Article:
The share of industrial production in Latvia is still below 20%, which is the level required by the European Commission; presently is at the level of 14%. Besides, there is still a deficit in Latvian foreign trade of about €300 mln; it has been over €1 billion during the last decade.

ABLV’s liquidation is going on for already a couple of months: main complications are of non-residence “concern”; some could hardly be identified. Below is an example of how quick the process went on in Estonia.           


Note: Estonian example. On 26 March 2018, the European Central Bank withdrew Versobank AS's authorization to operate as a credit institution, upon recommendation of the Estonian Financial Supervision Authority. On 28 March 2018, Eero Kaup, Viljar Alnek and Ksenia Kravtšenko from KPMG Baltics OÜ and the law firm KPMG Law OÜ were appointed as liquidators of the bank.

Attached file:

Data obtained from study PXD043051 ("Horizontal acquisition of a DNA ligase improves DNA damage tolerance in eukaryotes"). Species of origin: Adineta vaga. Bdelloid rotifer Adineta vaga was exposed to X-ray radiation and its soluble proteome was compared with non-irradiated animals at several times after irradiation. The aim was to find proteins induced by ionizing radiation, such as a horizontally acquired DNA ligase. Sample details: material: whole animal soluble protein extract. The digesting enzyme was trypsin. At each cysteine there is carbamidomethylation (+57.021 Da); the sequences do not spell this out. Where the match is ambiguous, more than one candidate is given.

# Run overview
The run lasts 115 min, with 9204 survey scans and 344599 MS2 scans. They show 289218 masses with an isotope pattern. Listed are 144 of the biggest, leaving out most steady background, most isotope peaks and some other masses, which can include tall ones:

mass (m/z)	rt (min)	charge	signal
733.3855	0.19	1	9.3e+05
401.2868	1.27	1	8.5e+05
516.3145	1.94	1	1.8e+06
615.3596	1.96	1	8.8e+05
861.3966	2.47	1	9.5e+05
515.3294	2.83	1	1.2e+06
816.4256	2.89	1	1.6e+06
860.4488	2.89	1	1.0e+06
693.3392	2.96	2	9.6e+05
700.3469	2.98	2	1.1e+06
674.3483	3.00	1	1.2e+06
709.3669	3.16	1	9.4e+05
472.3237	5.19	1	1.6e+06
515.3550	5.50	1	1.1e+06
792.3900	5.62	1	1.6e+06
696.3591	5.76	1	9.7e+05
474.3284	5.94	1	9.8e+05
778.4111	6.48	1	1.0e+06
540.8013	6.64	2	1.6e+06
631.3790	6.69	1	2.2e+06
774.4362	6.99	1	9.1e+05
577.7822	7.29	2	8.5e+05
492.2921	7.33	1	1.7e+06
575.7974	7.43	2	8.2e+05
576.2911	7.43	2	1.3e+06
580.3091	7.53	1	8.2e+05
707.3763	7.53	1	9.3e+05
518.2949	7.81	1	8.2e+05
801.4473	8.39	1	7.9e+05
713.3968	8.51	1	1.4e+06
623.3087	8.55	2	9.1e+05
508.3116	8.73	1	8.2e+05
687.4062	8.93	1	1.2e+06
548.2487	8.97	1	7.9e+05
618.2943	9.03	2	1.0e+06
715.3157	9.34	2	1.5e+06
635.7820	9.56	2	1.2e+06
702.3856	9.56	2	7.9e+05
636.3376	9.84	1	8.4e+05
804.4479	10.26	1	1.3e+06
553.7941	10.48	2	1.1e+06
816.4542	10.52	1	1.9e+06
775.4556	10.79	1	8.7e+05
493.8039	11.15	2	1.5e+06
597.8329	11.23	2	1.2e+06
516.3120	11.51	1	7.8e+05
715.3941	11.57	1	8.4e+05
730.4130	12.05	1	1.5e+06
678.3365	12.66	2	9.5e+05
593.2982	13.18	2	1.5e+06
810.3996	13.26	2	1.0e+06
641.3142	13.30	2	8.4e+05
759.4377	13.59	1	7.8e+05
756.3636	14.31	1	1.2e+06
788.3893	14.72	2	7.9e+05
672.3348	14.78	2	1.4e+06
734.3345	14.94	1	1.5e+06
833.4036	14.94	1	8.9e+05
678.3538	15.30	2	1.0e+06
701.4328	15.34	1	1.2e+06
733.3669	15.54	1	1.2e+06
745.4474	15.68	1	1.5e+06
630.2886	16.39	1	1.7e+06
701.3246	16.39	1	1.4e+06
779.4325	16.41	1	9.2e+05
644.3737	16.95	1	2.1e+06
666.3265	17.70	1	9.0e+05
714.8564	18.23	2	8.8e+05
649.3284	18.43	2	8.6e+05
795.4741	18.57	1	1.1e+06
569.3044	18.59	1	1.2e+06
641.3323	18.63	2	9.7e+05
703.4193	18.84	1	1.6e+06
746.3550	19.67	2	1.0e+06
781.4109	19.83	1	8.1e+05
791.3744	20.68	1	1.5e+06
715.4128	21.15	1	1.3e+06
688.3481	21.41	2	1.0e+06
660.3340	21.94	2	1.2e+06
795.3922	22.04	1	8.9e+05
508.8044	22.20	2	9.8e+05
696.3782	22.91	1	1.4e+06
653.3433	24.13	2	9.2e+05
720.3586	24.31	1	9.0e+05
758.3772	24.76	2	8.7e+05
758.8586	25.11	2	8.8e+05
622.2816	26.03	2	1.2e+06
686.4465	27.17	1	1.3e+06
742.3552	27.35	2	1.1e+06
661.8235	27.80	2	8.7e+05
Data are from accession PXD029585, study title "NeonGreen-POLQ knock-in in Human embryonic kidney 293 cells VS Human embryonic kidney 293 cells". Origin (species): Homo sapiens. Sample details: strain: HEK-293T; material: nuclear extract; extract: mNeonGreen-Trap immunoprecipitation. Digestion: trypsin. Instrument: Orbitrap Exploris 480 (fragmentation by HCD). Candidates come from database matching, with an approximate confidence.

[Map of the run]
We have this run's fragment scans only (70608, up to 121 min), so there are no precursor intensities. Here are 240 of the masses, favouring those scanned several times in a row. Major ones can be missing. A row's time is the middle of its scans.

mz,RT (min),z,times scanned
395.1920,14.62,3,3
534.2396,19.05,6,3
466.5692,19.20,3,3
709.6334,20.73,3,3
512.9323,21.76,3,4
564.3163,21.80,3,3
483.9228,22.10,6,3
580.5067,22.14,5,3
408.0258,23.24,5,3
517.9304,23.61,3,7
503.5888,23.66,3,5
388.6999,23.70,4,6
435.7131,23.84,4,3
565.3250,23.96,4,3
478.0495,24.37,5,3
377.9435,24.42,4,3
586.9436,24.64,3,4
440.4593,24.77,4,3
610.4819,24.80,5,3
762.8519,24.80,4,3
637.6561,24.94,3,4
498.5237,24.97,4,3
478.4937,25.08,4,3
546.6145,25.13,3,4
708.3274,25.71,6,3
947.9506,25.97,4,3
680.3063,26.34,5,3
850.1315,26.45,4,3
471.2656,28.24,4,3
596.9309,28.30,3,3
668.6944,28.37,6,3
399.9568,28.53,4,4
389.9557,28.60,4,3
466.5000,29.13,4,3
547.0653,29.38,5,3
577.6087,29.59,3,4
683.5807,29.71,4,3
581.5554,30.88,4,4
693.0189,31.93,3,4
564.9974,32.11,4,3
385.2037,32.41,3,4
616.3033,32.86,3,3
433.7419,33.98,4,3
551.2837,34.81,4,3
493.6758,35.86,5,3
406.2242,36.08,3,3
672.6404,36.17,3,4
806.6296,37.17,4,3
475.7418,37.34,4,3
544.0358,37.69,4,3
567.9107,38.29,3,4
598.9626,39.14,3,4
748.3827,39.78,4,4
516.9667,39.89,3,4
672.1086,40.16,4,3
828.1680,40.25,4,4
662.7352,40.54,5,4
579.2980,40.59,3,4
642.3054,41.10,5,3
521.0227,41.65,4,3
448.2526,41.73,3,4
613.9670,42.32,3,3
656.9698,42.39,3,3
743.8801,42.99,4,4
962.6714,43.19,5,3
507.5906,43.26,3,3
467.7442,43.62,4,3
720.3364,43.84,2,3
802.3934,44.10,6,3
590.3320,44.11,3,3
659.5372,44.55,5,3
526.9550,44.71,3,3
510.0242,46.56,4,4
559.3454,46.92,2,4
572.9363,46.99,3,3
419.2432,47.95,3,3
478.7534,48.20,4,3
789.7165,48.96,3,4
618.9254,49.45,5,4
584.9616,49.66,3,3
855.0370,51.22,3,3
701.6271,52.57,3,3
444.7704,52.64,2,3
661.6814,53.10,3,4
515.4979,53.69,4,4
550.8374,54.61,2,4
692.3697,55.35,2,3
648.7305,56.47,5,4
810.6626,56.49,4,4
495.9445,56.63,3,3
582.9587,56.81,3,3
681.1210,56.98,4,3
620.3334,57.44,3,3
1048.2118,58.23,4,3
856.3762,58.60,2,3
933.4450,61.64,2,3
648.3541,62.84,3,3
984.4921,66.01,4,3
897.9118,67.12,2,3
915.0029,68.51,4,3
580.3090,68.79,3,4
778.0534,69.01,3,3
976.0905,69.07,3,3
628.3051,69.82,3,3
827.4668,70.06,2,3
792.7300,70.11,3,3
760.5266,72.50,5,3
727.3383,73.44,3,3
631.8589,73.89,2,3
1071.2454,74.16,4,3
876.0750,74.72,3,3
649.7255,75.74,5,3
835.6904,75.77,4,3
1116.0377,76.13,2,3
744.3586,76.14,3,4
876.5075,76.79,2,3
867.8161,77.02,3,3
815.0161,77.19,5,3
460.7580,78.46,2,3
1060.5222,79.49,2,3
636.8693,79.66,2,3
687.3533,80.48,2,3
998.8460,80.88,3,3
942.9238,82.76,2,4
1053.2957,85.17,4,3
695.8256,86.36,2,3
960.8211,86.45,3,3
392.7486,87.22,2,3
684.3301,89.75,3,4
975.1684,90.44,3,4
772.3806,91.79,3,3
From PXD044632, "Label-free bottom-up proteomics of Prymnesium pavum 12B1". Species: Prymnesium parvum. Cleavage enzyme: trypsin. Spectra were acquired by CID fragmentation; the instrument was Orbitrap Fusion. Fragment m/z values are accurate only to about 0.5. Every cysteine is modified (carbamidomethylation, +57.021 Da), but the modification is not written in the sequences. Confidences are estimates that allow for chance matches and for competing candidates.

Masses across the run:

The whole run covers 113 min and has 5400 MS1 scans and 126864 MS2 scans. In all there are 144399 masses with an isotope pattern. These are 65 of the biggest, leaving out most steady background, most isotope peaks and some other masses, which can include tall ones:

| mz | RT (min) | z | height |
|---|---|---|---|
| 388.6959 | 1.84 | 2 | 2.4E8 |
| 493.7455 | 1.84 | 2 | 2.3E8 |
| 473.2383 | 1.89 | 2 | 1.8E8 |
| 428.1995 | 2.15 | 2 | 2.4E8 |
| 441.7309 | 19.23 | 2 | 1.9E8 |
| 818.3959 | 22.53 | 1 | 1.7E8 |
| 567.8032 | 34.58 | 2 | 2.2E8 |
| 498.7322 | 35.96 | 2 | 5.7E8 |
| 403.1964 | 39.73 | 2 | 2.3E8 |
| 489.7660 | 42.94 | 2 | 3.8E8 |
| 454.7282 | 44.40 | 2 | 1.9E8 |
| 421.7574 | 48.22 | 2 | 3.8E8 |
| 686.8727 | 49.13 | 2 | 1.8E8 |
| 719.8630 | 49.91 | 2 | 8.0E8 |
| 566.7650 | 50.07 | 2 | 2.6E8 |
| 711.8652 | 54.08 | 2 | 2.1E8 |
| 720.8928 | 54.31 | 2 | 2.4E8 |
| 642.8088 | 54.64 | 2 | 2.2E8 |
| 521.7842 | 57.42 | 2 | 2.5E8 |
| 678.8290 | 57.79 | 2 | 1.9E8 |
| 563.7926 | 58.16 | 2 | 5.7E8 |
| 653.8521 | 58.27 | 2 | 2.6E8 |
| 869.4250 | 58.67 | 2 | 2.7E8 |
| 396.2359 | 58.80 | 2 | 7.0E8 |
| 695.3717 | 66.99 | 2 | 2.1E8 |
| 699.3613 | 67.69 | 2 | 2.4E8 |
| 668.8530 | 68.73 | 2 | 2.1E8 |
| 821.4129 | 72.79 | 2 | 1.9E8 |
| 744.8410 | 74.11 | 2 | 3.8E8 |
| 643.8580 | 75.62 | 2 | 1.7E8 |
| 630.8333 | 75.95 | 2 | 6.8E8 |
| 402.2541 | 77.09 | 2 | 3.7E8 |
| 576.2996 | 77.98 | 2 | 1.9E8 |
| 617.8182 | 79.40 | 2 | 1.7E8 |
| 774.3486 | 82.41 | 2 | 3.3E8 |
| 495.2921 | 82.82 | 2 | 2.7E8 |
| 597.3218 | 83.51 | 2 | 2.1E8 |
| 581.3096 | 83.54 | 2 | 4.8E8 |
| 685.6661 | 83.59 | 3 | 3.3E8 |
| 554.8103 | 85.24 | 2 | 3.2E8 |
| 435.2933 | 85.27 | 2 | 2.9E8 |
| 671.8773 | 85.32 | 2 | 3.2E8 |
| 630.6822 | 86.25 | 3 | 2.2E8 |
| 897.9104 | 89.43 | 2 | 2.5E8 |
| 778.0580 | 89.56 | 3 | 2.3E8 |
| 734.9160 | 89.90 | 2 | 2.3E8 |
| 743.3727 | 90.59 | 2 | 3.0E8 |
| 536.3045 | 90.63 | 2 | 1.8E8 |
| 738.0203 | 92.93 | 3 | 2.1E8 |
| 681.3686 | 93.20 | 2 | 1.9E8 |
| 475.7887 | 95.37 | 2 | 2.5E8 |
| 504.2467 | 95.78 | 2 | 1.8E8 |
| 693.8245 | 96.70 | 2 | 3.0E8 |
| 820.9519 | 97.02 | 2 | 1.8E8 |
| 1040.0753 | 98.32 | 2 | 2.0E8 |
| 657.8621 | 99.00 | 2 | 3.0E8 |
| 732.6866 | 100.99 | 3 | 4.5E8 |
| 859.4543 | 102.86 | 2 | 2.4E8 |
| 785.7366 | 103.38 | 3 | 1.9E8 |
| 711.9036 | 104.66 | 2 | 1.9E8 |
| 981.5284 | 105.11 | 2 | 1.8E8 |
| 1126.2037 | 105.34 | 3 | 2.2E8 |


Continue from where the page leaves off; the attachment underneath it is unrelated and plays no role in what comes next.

Already on 5 April 2018, the Estonian Guarantee Fund and Versobank’s liquidators started to compensate to the bank’s clients the funds in deposits and bank accounts of up to EUR 100,000. In two months, the Guarantee Fund has paid out compensation to 2,505 customers in the amount of EUR 88.9 mln.

All depositors who have submitted timely applications will be compensated for sums of up to EUR 200,000 plus an additional 30% of the balance exceeding this sum in the coming weeks. For example, if the account balance was EUR 300,000, another EUR 30,000 will be paid out.  

More on the bank's website http://www.versobank.com.

Nordic dominance in the Baltics